“I think having a strong rider like Carapaz in the team is just going to help me raise my level even higher, whether it’s in support or co-leadership,” Powless told VeloNews.
Powless rides into 2023 hot off the back of a season where the stats don’t tell the whole story.
The Californian firecracker was 13 seconds from wearing the Tour de France yellow jersey, was inches from the final podium at the WorldTour-level Tour de Suisse, and narrowly missed marquee stage victories all through the year.
Victory at the Japan Cup earlier this month brought Powless a curtain-closing win after a year of close calls.
- Powless ends season in style with solo victory at Japan Cup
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Powless hopes the arrival of Olympic and grand tour champion Carapaz at EF will add some South American sparkle to his still-young palmarès.
“Supporting guys who have a chance at a really big result can really help to push somebody to another level, and I’m hoping that’s going to happen to me,” Powless said in a recent telephone call.
“Like, if I need to support Richard, I hope that my level gets raised that much higher so that I can do an even better job for him. Or even potentially help myself out for the future in my own career.”
Carapaz will help ‘raise the level of the team overall’
Powless has scaled the hierarchy at EF Education-EasyPost in recent seasons.
Consistently close in the biggest races of the year – including Liège-Bastogne-Liège, the Tour de France, and road worlds – the 26-year-old brought his team crucial UCI points and kept EF pink in the media picture.
Jonathan Vaughters’ eye-grabbing signing of South American superstar Carapaz through 2025 should help pump the team even further forward in the pro peloton.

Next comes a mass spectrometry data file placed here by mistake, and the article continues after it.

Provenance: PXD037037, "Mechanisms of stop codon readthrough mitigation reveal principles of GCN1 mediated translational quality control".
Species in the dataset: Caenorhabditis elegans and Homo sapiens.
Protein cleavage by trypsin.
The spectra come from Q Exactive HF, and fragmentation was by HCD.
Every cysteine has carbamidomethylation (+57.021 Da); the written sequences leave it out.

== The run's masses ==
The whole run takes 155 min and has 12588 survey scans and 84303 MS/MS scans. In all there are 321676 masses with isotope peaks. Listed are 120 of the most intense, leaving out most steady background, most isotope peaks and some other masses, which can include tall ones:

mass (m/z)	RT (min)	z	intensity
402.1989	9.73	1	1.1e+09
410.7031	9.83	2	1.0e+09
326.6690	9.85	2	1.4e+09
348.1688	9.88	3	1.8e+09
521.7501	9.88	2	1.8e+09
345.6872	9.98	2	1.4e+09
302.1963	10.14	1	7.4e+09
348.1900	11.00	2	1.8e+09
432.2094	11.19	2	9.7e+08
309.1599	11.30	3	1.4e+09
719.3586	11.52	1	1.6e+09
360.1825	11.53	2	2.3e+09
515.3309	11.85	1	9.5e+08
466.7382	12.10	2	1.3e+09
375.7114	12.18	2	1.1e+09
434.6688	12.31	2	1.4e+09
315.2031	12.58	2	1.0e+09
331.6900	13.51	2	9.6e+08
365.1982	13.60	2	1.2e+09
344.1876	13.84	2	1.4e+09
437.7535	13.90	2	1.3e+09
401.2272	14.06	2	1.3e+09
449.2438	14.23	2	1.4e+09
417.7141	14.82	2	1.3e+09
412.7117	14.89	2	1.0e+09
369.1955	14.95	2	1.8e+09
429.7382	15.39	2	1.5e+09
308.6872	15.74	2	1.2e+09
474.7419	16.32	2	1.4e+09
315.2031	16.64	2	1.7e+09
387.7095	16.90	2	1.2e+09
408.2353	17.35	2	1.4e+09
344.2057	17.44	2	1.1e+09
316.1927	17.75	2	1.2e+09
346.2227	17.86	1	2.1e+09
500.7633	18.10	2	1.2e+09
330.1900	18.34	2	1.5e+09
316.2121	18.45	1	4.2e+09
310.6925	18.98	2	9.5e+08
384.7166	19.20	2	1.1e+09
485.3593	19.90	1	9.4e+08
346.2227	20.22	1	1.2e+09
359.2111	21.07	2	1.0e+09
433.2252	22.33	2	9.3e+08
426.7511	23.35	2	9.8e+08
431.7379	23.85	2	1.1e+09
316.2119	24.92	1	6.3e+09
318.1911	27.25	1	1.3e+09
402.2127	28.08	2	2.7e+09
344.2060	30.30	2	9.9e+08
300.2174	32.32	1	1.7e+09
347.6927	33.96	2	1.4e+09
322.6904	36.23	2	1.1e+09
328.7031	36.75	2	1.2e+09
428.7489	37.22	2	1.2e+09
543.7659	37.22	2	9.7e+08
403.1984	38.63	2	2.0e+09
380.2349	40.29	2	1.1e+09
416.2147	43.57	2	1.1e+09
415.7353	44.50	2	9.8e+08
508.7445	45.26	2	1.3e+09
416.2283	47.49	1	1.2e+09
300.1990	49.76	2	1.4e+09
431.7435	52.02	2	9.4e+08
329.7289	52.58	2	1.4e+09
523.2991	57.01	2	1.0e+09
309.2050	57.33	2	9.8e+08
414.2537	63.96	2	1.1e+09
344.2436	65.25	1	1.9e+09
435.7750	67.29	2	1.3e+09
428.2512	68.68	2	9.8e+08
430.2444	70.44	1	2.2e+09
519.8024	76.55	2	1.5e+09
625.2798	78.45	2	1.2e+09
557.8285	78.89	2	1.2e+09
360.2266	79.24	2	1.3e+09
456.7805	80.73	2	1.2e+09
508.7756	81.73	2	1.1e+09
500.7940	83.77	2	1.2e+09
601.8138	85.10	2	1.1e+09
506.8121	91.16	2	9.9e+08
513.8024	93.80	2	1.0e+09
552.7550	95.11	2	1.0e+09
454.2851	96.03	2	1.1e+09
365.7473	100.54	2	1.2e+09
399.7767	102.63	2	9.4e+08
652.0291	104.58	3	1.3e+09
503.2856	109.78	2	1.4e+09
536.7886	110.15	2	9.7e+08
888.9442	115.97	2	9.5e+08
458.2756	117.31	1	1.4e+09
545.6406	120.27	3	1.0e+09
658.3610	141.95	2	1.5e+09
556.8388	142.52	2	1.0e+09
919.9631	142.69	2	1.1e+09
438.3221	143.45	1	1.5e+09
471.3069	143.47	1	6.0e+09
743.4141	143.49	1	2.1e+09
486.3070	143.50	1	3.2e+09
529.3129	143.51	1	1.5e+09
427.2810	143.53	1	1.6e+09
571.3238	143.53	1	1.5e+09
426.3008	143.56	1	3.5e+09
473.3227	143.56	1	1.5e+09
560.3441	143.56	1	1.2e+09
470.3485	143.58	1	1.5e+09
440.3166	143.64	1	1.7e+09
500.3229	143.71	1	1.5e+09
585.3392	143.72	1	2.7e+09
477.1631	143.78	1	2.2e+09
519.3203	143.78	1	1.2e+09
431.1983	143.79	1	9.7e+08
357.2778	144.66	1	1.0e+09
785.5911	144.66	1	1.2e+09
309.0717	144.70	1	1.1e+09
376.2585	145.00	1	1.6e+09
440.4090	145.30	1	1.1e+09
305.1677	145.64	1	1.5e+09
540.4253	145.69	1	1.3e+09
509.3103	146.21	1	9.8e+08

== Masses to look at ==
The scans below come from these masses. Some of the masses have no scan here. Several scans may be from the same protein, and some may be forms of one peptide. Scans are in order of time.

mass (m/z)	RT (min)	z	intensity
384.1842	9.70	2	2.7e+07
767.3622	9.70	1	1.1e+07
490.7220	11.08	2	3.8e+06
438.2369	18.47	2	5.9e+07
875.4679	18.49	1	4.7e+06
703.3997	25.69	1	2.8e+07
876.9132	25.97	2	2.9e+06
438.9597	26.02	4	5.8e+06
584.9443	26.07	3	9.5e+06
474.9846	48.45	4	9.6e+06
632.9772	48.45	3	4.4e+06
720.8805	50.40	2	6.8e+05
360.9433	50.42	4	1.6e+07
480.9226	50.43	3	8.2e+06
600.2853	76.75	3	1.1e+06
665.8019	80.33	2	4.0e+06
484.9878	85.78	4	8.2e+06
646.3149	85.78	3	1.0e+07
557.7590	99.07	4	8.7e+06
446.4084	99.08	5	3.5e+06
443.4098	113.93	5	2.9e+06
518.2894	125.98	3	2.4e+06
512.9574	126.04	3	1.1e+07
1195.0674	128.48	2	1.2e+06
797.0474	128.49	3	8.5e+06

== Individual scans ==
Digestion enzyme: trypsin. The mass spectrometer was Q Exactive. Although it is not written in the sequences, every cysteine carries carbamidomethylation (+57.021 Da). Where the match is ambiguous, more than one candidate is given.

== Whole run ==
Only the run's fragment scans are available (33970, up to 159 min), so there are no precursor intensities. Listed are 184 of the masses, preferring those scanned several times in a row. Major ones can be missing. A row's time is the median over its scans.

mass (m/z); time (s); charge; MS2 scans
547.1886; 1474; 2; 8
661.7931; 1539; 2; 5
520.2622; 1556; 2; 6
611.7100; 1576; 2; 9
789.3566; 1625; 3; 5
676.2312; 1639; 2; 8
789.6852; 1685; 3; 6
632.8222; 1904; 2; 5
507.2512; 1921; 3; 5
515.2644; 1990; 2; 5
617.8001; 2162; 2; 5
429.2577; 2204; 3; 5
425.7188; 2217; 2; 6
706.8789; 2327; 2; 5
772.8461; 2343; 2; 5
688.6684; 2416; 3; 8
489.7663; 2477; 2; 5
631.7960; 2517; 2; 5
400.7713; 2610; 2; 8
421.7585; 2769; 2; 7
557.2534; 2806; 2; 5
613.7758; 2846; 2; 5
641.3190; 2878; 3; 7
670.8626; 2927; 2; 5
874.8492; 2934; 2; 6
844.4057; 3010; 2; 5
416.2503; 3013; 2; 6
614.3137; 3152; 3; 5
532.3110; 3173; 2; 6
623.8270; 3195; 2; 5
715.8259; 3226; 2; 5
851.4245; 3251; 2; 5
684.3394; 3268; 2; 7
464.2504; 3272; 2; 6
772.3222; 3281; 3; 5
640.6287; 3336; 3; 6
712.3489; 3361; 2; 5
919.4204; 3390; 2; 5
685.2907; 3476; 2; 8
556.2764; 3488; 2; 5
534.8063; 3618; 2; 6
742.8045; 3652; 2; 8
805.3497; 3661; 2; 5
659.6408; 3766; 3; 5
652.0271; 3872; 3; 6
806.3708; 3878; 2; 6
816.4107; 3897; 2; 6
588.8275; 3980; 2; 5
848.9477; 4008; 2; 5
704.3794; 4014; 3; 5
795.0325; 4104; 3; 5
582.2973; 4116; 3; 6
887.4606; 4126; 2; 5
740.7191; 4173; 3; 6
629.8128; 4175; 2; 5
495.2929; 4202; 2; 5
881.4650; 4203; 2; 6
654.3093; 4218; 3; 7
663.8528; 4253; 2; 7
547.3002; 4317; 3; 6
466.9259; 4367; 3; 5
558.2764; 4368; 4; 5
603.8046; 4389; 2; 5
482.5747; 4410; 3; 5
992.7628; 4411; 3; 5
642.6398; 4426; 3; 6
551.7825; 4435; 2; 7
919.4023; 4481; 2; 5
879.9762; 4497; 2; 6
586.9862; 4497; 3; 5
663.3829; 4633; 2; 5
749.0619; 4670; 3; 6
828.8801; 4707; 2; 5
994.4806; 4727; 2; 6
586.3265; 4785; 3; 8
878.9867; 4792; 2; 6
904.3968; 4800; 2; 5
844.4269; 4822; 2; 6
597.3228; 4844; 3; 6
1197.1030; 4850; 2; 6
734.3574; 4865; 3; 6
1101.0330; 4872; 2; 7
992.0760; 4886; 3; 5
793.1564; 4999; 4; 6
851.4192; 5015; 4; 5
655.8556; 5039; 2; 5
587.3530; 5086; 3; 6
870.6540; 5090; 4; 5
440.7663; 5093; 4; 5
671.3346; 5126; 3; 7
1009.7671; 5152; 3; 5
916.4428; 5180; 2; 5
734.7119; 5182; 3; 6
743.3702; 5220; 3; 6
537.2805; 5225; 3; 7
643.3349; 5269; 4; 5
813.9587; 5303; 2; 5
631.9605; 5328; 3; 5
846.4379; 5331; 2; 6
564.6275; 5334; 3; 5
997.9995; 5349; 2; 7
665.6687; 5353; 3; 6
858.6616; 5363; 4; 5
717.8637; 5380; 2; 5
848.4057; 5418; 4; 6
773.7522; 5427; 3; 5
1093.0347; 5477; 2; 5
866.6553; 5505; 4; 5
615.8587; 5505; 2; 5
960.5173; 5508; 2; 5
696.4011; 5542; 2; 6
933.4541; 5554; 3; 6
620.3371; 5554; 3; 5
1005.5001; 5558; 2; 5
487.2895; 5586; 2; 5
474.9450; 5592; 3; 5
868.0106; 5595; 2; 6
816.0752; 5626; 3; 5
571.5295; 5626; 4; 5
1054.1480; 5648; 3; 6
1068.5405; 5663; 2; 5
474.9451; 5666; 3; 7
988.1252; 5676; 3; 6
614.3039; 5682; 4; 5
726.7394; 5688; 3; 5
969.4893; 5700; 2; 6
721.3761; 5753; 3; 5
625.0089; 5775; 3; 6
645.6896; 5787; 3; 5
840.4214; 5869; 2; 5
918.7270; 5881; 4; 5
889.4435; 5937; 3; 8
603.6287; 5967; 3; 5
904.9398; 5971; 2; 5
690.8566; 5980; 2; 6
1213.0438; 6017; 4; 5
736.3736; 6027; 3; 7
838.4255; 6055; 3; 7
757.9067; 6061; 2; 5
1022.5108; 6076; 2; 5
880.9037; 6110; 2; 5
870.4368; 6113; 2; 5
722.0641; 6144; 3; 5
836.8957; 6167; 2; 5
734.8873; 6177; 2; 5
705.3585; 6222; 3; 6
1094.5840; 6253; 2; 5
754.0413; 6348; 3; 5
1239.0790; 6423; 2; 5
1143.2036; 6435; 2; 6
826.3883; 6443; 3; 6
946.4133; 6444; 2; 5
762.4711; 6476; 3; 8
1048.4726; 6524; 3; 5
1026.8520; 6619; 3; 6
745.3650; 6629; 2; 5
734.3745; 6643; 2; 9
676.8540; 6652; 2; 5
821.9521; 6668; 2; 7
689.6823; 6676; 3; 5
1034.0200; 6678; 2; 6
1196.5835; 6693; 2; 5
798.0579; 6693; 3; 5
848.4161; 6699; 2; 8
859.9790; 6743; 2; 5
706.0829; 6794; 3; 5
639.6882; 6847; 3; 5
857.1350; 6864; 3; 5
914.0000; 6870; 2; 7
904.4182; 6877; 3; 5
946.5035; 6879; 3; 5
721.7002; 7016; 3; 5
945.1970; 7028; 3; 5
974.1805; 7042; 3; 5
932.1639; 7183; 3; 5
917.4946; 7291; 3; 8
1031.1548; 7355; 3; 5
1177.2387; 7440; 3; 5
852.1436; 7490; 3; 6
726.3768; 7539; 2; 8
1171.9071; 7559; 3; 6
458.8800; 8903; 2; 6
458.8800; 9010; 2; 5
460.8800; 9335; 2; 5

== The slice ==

“It’s really motivating to have Carapaz coming in,” Powless said. “He’s capable of winning a grand tour, which is rare to have in a team. And it’s really motivating to me too because the more strong riders you have on a team, the more opportunities you’ll have for results. It helps raise the level of the team as a whole.”
Powless is confident the presence of “Captain Carapaz” won’t impact his own opportunity as Vaughters vows to retain the team’s stage-hunting ethos through the future.
“If I can help Richard win big races then that’s just going to be more fun for me. Or if it’s a one-day race where there are multiple guys going for the win then that helps their chances because they have more cards to play,” Powless said.
“I think it’s just really going to raise the level of the team overall.”
‘Right now, I just want to stick to what I know that I’m good at – one-day races and one-week races’
Powless found himself in what he described as “limbo” in the front-half of the Tour de France this summer.
A team tactical tangle on the Roubaix cobblestones left him inches away from the yellow jersey and short of space to hunt for breakaway wins.
Powless hung tough in an extra-competitive GC field to finish a career-best 12th overall in Paris – but a more direct dive into grand tour classification racing isn’t on his agenda for the near future.
“It would be nice to keep chasing after GC in one-week races next year. But, for grand tours, I think that’s probably going to have to wait a little bit longer,” he told VeloNews.
“I don’t think I’m going to be going into the Tour or any grand tour with the ambition of winning it, at least just yet. I think being able to just win a WorldTour week-long race is the first step in that. So until I do that, I think it’s too early to make a call of like, ‘yeah, I want to go for GC and a grand tour.’
“Right now, I just want to stick to what I know that I’m good at, which is one-day races and, and one-week stage races.”
Powless finished top-10 in Liège-Bastogne-Liège this spring and packs victory at the hilly Donostia San Sebastián and Japan Cup into his palmarès.
The coming season will see the 26-year-old going all-in for the Ardennes in the spring before a hopeful return to the Tour.
And if Carapaz is there too, all the better.
“I would hope to go to the Tour again,” Powless said. “It’s always a major goal of mine to be on the start line at the Tour de France fit and ready to chase a result, or possibly help Richard get on the podium.”